This would apply to circumstances where you initially didn’t allocate enough funds for a particular area of need. For example, perhaps you didn't allocate enough money in your budget for travelling expenses and gasoline. Even though you are are combining trips, carpooling, and driving less to cut back and live within their budget, you still need more money for gas. I’ll be honest and say, living in a rural area where travel is a necessity; we were faced with this problem. Not travelling wasn’t an option---we just have to figure out how to pay for it!
That’s where the principle of flexibility enters the scene. It’s time to once again apply the lesson we learned years ago when we didn’t have enough money set aside for medical bills. Back then, to pay our medical bills, we prayed and sat down as a family and searched the budget for areas that could be cut back. Then we redistributed those funds into the areas that needed more funds.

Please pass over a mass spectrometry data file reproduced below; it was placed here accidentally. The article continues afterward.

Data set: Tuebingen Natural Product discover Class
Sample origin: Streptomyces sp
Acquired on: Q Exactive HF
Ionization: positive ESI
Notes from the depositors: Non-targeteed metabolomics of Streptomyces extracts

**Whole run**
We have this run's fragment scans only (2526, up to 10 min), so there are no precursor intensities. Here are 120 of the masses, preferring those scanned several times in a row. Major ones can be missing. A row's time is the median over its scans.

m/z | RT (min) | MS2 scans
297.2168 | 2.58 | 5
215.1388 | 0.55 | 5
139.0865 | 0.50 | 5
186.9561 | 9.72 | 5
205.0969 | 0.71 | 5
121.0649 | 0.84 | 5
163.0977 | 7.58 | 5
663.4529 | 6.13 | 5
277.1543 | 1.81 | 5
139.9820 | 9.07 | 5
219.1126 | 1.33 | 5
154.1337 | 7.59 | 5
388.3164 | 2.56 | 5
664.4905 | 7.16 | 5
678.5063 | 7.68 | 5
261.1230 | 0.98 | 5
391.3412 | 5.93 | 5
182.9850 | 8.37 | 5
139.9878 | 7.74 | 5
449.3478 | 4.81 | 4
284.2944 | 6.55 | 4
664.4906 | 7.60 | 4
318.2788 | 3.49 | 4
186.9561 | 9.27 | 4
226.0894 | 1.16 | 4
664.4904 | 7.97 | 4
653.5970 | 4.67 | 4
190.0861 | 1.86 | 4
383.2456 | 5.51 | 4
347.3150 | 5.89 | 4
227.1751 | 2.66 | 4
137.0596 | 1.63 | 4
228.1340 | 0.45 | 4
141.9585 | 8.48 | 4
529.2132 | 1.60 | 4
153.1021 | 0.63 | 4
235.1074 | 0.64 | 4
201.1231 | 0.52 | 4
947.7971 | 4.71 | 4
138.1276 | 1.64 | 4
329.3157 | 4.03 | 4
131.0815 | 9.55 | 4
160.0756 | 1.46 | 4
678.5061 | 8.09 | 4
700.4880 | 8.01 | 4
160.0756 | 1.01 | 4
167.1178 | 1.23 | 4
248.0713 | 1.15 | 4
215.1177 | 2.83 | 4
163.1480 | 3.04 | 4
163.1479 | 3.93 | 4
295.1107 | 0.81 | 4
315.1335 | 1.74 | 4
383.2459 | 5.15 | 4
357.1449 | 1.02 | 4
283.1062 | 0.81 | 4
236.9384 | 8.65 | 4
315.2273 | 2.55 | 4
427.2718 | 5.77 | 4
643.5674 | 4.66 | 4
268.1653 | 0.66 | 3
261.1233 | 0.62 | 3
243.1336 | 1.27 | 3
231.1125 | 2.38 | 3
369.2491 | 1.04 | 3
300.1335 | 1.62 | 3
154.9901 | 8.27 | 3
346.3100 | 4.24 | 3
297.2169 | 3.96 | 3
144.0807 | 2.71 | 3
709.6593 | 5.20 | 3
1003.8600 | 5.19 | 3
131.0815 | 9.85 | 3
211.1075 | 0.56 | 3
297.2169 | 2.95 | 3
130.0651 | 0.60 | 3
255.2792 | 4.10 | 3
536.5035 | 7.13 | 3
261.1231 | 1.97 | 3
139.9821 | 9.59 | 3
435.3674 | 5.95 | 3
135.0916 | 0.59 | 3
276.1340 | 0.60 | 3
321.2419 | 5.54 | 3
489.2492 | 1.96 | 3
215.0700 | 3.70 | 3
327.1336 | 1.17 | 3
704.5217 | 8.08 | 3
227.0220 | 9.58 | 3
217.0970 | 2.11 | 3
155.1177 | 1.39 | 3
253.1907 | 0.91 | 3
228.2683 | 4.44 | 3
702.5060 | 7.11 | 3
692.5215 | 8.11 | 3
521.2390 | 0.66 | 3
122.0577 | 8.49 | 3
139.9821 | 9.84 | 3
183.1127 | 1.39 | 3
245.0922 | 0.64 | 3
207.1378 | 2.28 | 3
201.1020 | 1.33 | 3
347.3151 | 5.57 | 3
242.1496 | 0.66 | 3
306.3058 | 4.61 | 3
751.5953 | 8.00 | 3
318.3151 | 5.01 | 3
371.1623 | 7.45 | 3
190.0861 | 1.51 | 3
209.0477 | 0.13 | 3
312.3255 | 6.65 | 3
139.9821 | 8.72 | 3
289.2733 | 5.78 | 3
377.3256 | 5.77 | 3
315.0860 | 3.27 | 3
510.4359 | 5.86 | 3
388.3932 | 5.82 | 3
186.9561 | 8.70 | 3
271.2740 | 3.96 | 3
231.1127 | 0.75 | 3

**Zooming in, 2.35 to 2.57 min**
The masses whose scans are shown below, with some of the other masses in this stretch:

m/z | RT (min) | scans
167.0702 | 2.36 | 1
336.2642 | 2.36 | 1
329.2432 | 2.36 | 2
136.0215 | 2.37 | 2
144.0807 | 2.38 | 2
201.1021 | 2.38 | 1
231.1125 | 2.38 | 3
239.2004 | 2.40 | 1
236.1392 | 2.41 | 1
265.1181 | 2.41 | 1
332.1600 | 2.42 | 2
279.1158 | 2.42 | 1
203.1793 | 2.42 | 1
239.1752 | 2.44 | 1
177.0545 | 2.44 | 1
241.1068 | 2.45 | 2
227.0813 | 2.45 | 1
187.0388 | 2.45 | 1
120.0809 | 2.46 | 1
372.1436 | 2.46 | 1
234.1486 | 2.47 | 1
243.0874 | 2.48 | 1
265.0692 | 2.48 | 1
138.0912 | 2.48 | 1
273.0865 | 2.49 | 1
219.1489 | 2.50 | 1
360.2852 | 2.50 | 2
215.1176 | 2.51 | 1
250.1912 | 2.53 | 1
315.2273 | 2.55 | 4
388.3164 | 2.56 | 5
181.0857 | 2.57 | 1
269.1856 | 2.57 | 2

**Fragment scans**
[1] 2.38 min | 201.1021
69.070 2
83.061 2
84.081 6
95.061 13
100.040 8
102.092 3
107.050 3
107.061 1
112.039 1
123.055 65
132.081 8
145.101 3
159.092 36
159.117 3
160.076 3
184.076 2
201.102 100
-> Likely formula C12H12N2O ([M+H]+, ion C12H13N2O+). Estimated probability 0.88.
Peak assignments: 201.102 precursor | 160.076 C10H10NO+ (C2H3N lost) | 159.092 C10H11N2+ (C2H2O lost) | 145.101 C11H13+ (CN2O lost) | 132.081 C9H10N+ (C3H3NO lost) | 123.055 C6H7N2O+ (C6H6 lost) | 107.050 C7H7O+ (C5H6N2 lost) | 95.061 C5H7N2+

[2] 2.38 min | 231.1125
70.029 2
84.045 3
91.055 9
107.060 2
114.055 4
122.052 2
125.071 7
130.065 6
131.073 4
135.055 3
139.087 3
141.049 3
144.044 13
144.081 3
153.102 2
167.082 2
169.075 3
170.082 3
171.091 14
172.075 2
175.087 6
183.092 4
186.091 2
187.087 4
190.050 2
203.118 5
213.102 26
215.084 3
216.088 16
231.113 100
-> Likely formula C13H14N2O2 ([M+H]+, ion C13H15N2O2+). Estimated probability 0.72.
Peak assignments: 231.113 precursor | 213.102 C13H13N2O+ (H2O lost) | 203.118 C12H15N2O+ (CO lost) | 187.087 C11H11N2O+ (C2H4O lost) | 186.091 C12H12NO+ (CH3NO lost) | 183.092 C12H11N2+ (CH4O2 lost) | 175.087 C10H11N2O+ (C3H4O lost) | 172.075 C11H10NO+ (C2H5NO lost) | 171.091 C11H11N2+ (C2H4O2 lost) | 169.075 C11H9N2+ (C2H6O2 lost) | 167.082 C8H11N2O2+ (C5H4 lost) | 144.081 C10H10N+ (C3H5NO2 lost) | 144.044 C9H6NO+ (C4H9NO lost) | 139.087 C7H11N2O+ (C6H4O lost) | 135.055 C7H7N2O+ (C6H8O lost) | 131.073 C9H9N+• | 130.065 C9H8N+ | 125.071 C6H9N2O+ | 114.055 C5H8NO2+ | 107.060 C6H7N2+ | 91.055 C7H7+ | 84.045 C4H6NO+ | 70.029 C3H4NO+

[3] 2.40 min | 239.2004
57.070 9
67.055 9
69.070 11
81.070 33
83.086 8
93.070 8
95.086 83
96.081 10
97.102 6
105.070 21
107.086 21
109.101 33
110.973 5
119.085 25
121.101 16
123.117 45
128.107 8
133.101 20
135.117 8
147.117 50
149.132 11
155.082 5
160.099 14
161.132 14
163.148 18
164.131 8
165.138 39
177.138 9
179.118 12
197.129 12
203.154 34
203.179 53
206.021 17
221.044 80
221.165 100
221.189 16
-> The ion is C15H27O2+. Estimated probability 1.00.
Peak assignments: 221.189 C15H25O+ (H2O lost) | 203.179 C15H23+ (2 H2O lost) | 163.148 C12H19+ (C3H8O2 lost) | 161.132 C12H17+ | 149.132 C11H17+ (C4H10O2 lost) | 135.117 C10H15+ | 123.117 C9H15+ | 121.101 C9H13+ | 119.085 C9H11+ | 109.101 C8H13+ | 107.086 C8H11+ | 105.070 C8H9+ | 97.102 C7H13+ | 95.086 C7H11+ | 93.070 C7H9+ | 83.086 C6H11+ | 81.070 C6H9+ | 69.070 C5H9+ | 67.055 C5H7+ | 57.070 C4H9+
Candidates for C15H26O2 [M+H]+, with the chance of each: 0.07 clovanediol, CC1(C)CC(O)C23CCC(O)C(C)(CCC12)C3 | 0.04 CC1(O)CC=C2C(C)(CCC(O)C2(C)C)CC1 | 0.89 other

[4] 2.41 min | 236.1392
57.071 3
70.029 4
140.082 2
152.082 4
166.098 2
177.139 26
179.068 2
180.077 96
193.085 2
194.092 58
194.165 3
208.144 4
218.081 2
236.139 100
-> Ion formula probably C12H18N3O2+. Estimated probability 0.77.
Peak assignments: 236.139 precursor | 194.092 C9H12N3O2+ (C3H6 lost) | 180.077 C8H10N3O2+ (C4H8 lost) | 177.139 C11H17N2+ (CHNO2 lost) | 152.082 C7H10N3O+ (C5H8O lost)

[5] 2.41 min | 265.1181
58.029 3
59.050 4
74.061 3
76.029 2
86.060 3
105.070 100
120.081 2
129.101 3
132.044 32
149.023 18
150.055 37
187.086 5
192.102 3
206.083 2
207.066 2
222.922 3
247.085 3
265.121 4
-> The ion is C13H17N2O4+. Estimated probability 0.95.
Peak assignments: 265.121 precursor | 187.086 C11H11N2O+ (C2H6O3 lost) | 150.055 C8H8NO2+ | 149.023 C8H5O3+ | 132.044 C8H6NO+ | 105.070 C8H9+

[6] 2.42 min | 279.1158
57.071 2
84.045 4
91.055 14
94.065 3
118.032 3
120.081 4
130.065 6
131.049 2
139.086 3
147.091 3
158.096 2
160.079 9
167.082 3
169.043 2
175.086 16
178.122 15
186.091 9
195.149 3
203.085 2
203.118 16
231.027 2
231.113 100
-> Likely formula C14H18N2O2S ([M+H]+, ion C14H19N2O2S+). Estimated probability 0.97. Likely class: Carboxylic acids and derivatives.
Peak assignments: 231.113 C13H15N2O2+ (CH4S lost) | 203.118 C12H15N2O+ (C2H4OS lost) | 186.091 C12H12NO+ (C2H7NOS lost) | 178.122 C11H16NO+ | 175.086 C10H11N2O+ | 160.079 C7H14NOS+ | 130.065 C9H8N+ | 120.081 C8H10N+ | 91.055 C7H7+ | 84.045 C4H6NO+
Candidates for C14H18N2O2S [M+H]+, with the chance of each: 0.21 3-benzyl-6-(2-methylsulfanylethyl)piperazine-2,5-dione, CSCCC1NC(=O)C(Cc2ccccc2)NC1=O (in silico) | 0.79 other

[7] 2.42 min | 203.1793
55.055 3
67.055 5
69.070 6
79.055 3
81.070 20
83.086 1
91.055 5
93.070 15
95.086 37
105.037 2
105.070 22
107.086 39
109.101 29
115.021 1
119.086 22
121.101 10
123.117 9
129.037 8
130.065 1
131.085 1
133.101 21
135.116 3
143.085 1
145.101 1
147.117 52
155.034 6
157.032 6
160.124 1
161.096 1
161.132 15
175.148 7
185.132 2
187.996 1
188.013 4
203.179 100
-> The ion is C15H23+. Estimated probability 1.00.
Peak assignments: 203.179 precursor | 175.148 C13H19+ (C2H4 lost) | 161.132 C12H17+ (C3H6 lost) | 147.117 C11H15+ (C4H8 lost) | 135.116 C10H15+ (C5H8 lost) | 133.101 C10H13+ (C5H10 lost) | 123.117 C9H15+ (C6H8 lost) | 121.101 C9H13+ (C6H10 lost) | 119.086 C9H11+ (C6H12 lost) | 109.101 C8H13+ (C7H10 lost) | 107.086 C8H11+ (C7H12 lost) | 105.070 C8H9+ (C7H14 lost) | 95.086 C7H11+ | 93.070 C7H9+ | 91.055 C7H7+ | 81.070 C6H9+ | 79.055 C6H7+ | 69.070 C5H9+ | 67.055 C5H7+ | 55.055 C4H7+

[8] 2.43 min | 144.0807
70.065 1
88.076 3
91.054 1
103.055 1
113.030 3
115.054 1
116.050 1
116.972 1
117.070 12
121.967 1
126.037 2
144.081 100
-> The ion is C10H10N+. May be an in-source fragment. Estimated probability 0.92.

For example, when we started our budget, we initially had a percentage set aside to save for a vacation. Well, that was one of the first funds eliminated and redistributed toward life’s necessities. When the cost of gas went up, our clothing allowance went down. Are you getting the picture?
Life isn’t perfect. No two families are alike. You may look at my family budget and say, “They are spending way too much money on gasoline.” That’s probably because you’re life is within driving distance.
On the other hand, I may look at your budget and say, “I can’t imagine spending that much on food.” But if you’re feeding 6 people and I’m only feeding 3, then you’re going to need a larger food budget than I do.
The key to budgeting is making a plan that incorporates your family’s needs with your family’s income. From time to time, that will mean making adjustments. Only you and your family can honestly look at your needs, your fixed expenses, and your lifestyle and determine where you can do with less and where you need more.
It’s important to understand and accept that this will be an ongoing process for the rest of your life. You’ll constantly be adjusting, readjusting, tweeking, and redefining your budget as your lifestyle, income, and needs change. Although the basic principles of budgeting are universal and apply to everyone, how you make your budget balance will change many, many times throughout your life. Like everything in life, you need to embrace the change and go with the flow. Flexibility.